Monday, July 3, 2017

On the verge of history

Tomorrow, Prime Minister Narendra Modi will begin his three-day visit to Israel, a historic event that will be the culmination of a 25 year long process that began when Prime Minister PVN Rao established formal diplomatic relations with the Jewish state, although informal, and particularly intelligence-related, relations, have existed since Indira Gandhi established RAW with the assistance of Mossad. But it's not just the post-Independence history that is worth remembering: India's relations with what is today the state of Israel goes back thousands of years, as far back as the Roman Empire, and of course the Liberation of Haifa, which is memorialized at Teen Murti in New Delhi (which is not about Nehru).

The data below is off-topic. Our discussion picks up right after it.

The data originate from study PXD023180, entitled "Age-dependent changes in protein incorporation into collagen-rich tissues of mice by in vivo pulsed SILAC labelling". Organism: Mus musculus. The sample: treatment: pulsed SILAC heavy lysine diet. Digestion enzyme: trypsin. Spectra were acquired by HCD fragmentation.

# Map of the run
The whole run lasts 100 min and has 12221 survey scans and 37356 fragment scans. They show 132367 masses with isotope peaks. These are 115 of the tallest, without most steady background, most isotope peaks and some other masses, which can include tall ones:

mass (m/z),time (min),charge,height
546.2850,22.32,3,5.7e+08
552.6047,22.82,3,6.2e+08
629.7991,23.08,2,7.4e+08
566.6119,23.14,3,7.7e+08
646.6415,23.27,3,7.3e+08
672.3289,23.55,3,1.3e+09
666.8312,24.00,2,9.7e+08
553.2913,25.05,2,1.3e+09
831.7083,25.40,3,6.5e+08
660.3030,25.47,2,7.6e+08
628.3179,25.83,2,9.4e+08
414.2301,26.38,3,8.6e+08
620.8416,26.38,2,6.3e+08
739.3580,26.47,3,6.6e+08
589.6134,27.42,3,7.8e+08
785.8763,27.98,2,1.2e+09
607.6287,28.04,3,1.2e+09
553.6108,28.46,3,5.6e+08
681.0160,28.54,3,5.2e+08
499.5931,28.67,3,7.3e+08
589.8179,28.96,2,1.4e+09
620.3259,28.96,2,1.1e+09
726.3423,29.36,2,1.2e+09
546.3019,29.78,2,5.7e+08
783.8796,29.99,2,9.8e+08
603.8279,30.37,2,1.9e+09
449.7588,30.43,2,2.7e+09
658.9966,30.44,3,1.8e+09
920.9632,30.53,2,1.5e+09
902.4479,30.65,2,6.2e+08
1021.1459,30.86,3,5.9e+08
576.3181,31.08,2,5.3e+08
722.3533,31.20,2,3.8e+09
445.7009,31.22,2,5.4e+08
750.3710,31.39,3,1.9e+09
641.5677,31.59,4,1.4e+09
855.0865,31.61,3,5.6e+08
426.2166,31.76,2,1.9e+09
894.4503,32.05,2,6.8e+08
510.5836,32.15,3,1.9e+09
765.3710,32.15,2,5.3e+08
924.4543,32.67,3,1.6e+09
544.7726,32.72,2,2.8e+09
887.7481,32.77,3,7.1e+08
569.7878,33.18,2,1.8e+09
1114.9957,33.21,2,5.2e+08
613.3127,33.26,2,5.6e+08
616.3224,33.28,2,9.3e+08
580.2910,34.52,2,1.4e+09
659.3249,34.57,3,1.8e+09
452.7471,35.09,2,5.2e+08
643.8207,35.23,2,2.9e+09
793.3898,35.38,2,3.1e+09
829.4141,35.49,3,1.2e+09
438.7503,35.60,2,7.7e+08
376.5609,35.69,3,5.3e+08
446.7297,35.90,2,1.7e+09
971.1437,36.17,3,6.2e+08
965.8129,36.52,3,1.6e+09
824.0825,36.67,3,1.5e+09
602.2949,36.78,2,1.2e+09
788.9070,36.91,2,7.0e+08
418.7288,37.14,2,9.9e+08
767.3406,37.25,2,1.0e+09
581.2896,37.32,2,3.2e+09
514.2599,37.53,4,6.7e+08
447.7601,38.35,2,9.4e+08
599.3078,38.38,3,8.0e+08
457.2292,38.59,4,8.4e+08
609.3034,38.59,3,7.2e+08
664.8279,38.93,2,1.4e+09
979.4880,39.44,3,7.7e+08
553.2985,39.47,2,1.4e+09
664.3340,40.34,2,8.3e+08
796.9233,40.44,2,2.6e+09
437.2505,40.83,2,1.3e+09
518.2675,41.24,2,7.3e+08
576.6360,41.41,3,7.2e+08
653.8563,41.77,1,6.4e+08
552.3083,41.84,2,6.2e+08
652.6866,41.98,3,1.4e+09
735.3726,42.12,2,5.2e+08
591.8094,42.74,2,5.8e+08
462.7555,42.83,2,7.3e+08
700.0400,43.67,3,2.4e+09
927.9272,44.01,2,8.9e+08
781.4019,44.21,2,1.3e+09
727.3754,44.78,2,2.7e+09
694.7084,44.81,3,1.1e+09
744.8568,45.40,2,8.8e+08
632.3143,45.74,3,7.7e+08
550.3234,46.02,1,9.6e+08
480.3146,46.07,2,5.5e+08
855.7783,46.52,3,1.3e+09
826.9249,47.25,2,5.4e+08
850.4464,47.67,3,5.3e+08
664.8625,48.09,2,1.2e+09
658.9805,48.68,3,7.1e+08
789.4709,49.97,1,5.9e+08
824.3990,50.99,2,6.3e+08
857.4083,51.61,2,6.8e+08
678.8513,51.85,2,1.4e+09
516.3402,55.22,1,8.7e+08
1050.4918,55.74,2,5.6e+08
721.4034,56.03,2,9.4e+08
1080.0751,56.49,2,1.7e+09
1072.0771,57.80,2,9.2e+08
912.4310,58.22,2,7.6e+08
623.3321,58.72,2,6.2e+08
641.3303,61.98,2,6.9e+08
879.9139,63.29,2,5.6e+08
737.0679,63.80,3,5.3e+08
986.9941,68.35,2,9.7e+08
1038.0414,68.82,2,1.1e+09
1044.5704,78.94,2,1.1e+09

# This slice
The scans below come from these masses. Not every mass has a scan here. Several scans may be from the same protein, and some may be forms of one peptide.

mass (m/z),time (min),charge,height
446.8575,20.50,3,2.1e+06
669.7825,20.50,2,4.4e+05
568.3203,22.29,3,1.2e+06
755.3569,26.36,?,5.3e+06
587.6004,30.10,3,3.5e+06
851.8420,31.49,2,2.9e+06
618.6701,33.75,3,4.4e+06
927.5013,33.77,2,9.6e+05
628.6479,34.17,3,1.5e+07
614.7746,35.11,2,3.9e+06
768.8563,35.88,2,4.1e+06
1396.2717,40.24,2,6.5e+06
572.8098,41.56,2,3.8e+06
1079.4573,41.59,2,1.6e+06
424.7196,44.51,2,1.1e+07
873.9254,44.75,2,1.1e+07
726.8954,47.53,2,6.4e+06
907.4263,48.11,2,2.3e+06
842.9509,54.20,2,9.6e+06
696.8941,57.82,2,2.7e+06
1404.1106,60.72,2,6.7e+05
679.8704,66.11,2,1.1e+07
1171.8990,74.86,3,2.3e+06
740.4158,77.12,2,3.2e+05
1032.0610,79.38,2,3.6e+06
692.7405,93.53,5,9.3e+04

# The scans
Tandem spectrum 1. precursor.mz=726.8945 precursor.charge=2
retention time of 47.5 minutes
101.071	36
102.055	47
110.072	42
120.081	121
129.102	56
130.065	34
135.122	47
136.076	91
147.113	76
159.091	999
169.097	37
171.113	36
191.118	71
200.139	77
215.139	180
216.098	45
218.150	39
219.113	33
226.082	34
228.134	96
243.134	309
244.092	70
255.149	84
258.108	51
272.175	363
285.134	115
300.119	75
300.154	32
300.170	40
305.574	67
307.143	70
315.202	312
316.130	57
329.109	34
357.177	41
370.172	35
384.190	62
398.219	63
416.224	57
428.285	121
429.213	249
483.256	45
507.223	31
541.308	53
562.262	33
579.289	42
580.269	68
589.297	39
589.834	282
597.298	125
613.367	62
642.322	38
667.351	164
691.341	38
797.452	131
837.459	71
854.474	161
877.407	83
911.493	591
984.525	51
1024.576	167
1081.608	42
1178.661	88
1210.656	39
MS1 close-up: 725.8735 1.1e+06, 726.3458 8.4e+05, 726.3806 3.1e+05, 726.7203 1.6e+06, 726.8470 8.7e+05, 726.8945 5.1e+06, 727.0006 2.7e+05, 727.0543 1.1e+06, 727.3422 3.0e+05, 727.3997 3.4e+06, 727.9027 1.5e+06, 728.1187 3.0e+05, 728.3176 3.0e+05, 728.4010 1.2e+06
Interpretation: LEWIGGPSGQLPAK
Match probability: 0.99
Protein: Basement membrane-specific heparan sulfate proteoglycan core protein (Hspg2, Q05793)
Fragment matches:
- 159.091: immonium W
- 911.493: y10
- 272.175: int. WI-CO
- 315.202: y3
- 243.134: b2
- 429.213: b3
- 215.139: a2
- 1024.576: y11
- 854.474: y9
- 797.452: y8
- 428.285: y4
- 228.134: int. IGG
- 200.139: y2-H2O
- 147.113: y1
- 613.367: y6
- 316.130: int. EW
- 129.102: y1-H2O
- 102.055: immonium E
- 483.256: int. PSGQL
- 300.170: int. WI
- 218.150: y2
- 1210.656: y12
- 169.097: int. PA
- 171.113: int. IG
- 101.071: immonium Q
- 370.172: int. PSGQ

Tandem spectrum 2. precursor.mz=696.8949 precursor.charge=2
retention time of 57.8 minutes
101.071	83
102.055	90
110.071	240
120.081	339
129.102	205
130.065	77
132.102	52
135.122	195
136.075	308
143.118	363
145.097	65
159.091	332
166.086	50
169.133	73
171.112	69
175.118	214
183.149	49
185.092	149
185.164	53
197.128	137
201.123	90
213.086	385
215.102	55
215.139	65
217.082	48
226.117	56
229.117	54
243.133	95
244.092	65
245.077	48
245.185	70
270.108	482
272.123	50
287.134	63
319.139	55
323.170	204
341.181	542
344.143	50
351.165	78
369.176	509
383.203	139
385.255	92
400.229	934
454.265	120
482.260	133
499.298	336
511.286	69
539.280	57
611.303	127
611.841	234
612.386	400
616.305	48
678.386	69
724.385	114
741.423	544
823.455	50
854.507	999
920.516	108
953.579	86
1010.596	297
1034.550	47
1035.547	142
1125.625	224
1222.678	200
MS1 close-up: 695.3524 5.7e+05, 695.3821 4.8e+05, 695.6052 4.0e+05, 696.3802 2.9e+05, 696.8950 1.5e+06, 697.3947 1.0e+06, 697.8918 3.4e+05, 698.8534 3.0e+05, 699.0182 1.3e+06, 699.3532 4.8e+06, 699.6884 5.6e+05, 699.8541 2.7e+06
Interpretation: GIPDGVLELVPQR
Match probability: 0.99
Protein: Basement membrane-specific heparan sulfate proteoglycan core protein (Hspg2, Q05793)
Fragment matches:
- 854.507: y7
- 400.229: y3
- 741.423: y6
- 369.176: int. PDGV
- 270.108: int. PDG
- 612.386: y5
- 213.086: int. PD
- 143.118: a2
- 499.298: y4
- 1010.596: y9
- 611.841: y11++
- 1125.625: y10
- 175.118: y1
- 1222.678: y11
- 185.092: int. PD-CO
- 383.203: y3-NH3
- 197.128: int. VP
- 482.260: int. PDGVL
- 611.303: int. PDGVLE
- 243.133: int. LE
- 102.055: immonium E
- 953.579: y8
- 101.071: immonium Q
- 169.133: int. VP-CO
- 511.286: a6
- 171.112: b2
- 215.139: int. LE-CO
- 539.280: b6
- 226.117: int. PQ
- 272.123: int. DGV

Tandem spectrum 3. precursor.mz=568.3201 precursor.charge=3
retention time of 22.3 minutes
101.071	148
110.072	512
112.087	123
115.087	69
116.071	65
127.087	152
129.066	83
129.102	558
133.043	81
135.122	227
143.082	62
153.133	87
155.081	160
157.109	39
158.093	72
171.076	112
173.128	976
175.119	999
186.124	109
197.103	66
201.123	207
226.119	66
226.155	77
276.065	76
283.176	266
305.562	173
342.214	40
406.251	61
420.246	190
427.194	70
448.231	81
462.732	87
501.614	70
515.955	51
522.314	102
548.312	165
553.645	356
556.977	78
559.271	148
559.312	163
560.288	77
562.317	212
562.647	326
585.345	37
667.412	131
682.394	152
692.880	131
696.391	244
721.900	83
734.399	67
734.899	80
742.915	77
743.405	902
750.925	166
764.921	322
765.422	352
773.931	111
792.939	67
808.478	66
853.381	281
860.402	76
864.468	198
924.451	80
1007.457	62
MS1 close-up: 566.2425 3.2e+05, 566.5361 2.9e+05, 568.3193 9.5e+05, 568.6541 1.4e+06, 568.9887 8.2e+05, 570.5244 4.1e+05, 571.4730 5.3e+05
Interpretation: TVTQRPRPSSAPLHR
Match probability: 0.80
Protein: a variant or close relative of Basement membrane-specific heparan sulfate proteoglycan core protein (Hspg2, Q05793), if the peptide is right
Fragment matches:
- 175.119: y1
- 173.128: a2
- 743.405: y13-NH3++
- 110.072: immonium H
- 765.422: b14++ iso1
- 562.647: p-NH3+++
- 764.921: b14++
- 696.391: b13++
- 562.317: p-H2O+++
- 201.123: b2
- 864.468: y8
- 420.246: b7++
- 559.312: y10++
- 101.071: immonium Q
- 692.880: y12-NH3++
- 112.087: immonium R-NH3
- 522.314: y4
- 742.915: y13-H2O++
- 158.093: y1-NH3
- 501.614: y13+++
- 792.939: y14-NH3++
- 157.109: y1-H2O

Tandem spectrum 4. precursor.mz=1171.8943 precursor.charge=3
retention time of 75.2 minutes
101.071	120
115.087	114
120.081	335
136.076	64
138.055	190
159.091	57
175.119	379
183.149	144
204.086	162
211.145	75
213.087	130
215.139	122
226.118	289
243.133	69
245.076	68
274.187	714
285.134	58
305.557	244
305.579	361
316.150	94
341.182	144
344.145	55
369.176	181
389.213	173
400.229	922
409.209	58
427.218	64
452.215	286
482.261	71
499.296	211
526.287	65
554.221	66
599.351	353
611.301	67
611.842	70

Israel has been India's strongest, one-sided ally since Independence. Thanks to the appeasement politics that swept the nation following the loss of territory to Pakistan, Indian leaders bent over themselves to appease Arab Muslim kingdoms by being strongly vocal against Israel - in many cases, even stronger than many of those countries! India has repeatedly voted against Israel at the UN for decades, and given space to anti-Israeli NGOs. And yet, Israel has patiently worked to befriend New Delhi, always taking India's so-called principled stance in their stride. Never has Israel interfered in Kashmir, not has it used the gun of human rights to corner India, although it had every reason to do so. In 1999, at the height of the Kargil War, Israel readily supplied India with crucial radars, even as no other country wanted to get involved in the stand-off. This, to a country that for fifty years refused to recognize it.